In the wake of another tragic school shooting, some eventualities happen: the hoopla over gun control, mental health funding, and the media memorializing the shooter by doing “in-depth articles”. One thing never forgotten by the media, though, is how a video game influenced his state of mind in some fashion.
I say ‘his’ because rarely do women commit these atrocities. The perpetrator is always a deeply disturbed man, usually depressed or suicidal, still living at home, who has a capacity for violence. And, inevitably, these people lash out through murder or other violent means.
But what male between 15-30 doesn’t play video games? Games don’t nurture the affinity for violence, because then massacres would be much more frequent. Because these perpetrators fit into one identifiable class and they all play video games, the media sees that as a common denominator and quickly demonize games as a trigger of violence.
And given the history of vilifying games, scapegoating them is easy. It’s common practice for media nowadays.
How the media portrayed Connecticut
British tabloid The Sun lead with this: “Lanza, 20, spent hours playing bloodthirsty computer games such as Call Of Duty and obsessivly [sic] studying weapons in the basement at mum Nancy’s home.”
Activision’s record-setting franchise often receives a brunt of the attention due to its popularity. The Sun characteristically cites Call of Duty as a common denominator, excusing them to link other shooters: Anders Breivik, who believed Europe was overrun by Islam; and Mohammed Merah, who the tabloid, without basis, said played Call of Duty even though in the previous sentence he’s labeled “an al-Qaeda fanatic”.
Adam Lanza shot his mother before shooting up a school; Breivik wrote a manifesto proclaiming himself a fighter against Islamic tyranny; and Merah believed in the ways of al-Qaeda. A stronger link between these three men is some form of mental illness, which the media should talk about responsibly.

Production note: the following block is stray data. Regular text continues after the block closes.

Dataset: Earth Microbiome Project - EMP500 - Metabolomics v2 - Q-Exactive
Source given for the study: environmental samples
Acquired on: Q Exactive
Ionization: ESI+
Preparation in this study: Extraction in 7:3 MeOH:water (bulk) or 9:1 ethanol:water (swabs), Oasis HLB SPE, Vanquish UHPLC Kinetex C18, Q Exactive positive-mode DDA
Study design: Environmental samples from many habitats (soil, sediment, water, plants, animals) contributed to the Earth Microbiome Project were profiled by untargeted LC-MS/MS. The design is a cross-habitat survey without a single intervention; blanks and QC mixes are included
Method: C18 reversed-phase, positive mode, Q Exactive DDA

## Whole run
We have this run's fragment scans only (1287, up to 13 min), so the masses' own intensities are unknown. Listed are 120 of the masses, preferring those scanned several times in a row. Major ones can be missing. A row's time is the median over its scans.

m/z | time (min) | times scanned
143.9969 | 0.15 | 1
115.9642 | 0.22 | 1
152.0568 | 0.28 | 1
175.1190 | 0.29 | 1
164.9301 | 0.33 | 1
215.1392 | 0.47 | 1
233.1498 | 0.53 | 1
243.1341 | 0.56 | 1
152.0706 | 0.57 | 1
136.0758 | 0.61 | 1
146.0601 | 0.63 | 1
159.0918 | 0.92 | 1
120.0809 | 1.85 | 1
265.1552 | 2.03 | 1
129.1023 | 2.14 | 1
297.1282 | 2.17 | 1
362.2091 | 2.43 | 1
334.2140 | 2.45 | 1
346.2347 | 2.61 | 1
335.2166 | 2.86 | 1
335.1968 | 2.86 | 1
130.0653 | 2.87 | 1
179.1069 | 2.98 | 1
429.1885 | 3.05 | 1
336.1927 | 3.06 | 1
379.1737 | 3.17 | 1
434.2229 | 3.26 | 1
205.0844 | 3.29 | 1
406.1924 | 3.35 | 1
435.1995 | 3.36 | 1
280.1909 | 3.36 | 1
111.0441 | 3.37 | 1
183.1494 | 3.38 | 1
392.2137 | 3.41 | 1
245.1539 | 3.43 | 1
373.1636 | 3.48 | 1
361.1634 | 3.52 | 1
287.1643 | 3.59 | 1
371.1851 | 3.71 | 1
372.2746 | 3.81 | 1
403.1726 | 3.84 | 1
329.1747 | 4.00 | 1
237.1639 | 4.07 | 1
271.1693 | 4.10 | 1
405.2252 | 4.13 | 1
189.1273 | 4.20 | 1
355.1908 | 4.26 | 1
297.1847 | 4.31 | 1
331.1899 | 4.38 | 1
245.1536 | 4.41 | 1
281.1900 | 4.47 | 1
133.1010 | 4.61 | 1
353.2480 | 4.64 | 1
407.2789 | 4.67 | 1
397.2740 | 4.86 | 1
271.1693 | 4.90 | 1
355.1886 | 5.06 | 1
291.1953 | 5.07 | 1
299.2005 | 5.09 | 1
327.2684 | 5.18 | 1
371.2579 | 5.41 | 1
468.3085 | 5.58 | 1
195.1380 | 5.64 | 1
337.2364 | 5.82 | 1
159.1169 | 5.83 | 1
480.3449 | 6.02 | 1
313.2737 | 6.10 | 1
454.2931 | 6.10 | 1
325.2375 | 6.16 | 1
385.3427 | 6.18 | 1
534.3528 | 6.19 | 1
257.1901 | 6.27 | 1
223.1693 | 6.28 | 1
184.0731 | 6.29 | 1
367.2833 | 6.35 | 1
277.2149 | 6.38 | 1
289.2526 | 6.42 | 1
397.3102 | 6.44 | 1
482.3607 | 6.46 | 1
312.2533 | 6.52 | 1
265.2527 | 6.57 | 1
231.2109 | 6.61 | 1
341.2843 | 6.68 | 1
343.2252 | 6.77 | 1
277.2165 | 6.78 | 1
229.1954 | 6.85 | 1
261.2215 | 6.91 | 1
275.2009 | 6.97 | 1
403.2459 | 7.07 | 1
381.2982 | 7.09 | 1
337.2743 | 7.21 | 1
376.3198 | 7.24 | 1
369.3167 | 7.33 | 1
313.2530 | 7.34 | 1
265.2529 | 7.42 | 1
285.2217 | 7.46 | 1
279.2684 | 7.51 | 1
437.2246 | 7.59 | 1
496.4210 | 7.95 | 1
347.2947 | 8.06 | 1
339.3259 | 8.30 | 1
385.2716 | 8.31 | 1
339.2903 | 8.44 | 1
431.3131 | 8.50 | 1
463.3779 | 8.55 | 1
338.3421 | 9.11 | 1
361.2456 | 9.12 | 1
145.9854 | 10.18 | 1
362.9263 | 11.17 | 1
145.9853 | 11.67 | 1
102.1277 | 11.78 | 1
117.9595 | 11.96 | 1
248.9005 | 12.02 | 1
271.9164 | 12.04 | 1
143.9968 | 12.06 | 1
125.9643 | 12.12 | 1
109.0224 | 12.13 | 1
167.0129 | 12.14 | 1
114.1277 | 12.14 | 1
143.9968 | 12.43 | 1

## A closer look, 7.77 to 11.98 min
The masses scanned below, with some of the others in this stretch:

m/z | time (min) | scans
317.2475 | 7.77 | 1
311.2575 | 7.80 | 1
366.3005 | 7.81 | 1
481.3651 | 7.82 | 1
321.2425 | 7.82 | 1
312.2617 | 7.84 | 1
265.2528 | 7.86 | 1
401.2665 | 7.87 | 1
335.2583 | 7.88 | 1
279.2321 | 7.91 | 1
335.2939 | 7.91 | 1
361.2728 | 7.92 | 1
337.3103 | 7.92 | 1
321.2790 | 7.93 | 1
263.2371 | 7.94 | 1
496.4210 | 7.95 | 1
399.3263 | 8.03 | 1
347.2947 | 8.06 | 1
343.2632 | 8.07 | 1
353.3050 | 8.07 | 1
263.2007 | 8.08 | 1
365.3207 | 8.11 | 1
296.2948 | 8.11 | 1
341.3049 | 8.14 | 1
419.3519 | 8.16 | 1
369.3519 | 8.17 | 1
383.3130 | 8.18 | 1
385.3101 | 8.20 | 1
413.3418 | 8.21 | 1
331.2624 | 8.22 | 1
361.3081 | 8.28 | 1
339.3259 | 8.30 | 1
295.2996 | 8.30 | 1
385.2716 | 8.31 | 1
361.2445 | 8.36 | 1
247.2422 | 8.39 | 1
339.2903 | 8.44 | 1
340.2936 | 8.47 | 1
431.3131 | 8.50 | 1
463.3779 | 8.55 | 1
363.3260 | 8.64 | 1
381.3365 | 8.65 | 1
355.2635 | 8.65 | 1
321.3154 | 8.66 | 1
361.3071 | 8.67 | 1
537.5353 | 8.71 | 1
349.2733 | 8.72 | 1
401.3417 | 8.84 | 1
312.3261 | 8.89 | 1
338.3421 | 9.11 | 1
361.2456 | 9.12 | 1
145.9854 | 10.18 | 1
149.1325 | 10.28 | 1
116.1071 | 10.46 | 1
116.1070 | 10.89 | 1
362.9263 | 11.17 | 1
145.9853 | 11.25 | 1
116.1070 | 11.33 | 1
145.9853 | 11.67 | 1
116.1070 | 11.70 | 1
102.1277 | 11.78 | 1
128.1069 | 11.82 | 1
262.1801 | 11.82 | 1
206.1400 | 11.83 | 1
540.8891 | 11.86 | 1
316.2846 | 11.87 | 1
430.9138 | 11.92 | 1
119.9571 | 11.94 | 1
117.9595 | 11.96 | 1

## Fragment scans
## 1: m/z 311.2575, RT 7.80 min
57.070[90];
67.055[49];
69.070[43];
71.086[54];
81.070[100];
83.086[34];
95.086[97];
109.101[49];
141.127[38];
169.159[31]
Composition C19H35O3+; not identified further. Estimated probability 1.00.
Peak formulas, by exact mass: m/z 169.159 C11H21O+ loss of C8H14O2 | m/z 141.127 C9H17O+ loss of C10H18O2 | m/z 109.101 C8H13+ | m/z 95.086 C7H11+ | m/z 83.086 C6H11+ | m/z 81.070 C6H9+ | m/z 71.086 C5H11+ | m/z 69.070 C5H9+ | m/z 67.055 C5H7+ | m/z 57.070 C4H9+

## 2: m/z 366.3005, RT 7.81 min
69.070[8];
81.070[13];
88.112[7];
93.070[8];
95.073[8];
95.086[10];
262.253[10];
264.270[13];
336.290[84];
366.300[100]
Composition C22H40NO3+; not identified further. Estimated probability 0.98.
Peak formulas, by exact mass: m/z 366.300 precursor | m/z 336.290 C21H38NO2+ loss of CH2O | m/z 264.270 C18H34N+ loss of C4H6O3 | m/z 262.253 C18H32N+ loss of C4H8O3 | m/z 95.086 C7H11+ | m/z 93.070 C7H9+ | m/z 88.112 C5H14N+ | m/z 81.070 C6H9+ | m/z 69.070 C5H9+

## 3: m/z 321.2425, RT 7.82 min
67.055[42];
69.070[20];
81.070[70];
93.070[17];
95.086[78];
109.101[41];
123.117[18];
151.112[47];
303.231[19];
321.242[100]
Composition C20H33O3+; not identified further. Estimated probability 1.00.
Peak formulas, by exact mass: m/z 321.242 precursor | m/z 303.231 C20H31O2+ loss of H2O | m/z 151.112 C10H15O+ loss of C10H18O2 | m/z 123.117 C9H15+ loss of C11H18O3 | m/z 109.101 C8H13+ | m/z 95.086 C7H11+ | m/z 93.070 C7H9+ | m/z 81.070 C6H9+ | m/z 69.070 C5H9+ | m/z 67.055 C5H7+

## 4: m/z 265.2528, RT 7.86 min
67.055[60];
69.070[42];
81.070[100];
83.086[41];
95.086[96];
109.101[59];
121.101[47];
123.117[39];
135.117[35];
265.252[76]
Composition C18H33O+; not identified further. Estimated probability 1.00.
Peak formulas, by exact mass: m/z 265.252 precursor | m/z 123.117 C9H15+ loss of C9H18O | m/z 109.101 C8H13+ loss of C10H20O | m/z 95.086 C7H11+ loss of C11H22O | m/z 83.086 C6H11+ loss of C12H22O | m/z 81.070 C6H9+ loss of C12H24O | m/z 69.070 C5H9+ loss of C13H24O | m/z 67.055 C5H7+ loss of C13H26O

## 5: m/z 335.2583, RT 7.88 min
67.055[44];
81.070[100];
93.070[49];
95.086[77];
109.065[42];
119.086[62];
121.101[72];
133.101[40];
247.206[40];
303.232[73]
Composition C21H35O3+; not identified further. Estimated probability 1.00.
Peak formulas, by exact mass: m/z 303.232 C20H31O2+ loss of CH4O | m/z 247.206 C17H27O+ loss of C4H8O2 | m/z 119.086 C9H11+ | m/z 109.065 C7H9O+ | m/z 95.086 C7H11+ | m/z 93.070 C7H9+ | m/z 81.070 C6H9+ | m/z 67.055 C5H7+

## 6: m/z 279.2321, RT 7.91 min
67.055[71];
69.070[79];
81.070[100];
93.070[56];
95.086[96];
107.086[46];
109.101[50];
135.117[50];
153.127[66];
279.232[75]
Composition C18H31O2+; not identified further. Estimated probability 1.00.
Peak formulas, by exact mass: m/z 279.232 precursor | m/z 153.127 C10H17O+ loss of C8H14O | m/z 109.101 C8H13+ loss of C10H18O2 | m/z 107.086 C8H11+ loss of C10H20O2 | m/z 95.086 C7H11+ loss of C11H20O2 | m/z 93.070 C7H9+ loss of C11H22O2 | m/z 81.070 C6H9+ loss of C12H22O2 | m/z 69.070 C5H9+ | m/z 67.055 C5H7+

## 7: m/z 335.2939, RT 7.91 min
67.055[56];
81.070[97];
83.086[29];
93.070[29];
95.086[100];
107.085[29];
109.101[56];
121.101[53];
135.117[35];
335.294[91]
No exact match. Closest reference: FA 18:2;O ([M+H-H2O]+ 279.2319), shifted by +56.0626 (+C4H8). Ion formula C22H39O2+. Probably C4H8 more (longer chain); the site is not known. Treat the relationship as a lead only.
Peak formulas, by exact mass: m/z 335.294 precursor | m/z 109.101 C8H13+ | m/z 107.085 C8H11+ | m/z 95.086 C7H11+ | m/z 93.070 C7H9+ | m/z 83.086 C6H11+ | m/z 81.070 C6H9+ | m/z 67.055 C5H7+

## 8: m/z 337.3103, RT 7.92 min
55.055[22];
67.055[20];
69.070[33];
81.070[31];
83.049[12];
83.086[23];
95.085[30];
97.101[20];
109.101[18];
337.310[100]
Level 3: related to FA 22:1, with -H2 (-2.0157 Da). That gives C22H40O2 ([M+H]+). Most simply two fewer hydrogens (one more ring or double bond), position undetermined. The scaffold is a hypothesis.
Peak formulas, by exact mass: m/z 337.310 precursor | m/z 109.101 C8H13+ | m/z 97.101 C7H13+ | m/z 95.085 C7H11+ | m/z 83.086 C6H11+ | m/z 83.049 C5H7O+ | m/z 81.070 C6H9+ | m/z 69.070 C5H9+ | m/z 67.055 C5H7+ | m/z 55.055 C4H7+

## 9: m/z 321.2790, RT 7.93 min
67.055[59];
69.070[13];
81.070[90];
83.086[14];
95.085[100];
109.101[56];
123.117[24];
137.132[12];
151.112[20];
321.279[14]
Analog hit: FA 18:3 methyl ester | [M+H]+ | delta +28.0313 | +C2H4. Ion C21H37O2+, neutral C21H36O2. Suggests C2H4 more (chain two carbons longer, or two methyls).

Instead The Sun uses this tragedy to push an irresponsible agenda, lambasting games as a cause and never noting the presence of mental illness in all three shooters.
The Daily Mail, another hysteria-fueled paper, lead with the headline: “KILLER ADAM LANZA OBSESSED WITH VIDEO GAMES“. Converging on the point of ridiculousness, his obsession isn’t the base of the story, and the first sentence counters the headline. The article states Lanza “was driven to carry out the bloody killings after his parents split up and his friends alienated him”.
The very next sentence reads dishonestly:
“Chillingly, his favourite video game was said to be a shockingly violent fantasy war game called Dynasty Warriors which is thought to have given him inspiration to act on his darkest thoughts.”
Anyone who has played Dynasty Warriors knows it’s far from a “shockingly violent fantasy war game”. No blood, barely any violence (compared to Call of Duty at least), and it’s based on real events. Where the dishonesty comes in is when the media uses vague sentence fragments like “which is thought” when no credible link exists between Lanza’s obsessions and Koei’s game. It’s also the only time video games are mentioned in the 791-word article.
The media scapegoats games because it’s easy. People need to blame something, so why not isolate the thing played by millions? The outrage won’t be heard outside of the gaming world, so it must be perfectly fine.
Headlining with a video game as the culprit is disingenuous reporting. Not underneath The Daily Mail or The Sun apparently. Lanza’s mother was a paranoid gun fanatic who stockpiled weaponry and taught both her sons to shoot, even though Adam Lanza suffered from Asperger’s syndrome, a form of autism. Adam also spent almost all his time alone in their basement, isolating himself from society, and his mother allowed that to happen.
Blaming a game is the media’s way of drumming up false controversy. It distracts from many real arguments the United States must desperately have, or should have had before 20 innocent children and six fearless staff members lost their lives.
Those without mental issues can separate fantasy from reality. Video games are fantastical things. Not real life. If someone can’t divide the two, they shouldn’t have access to Call of Duty or other first-person shooters. And the media shouldn’t divert the attention otherwise.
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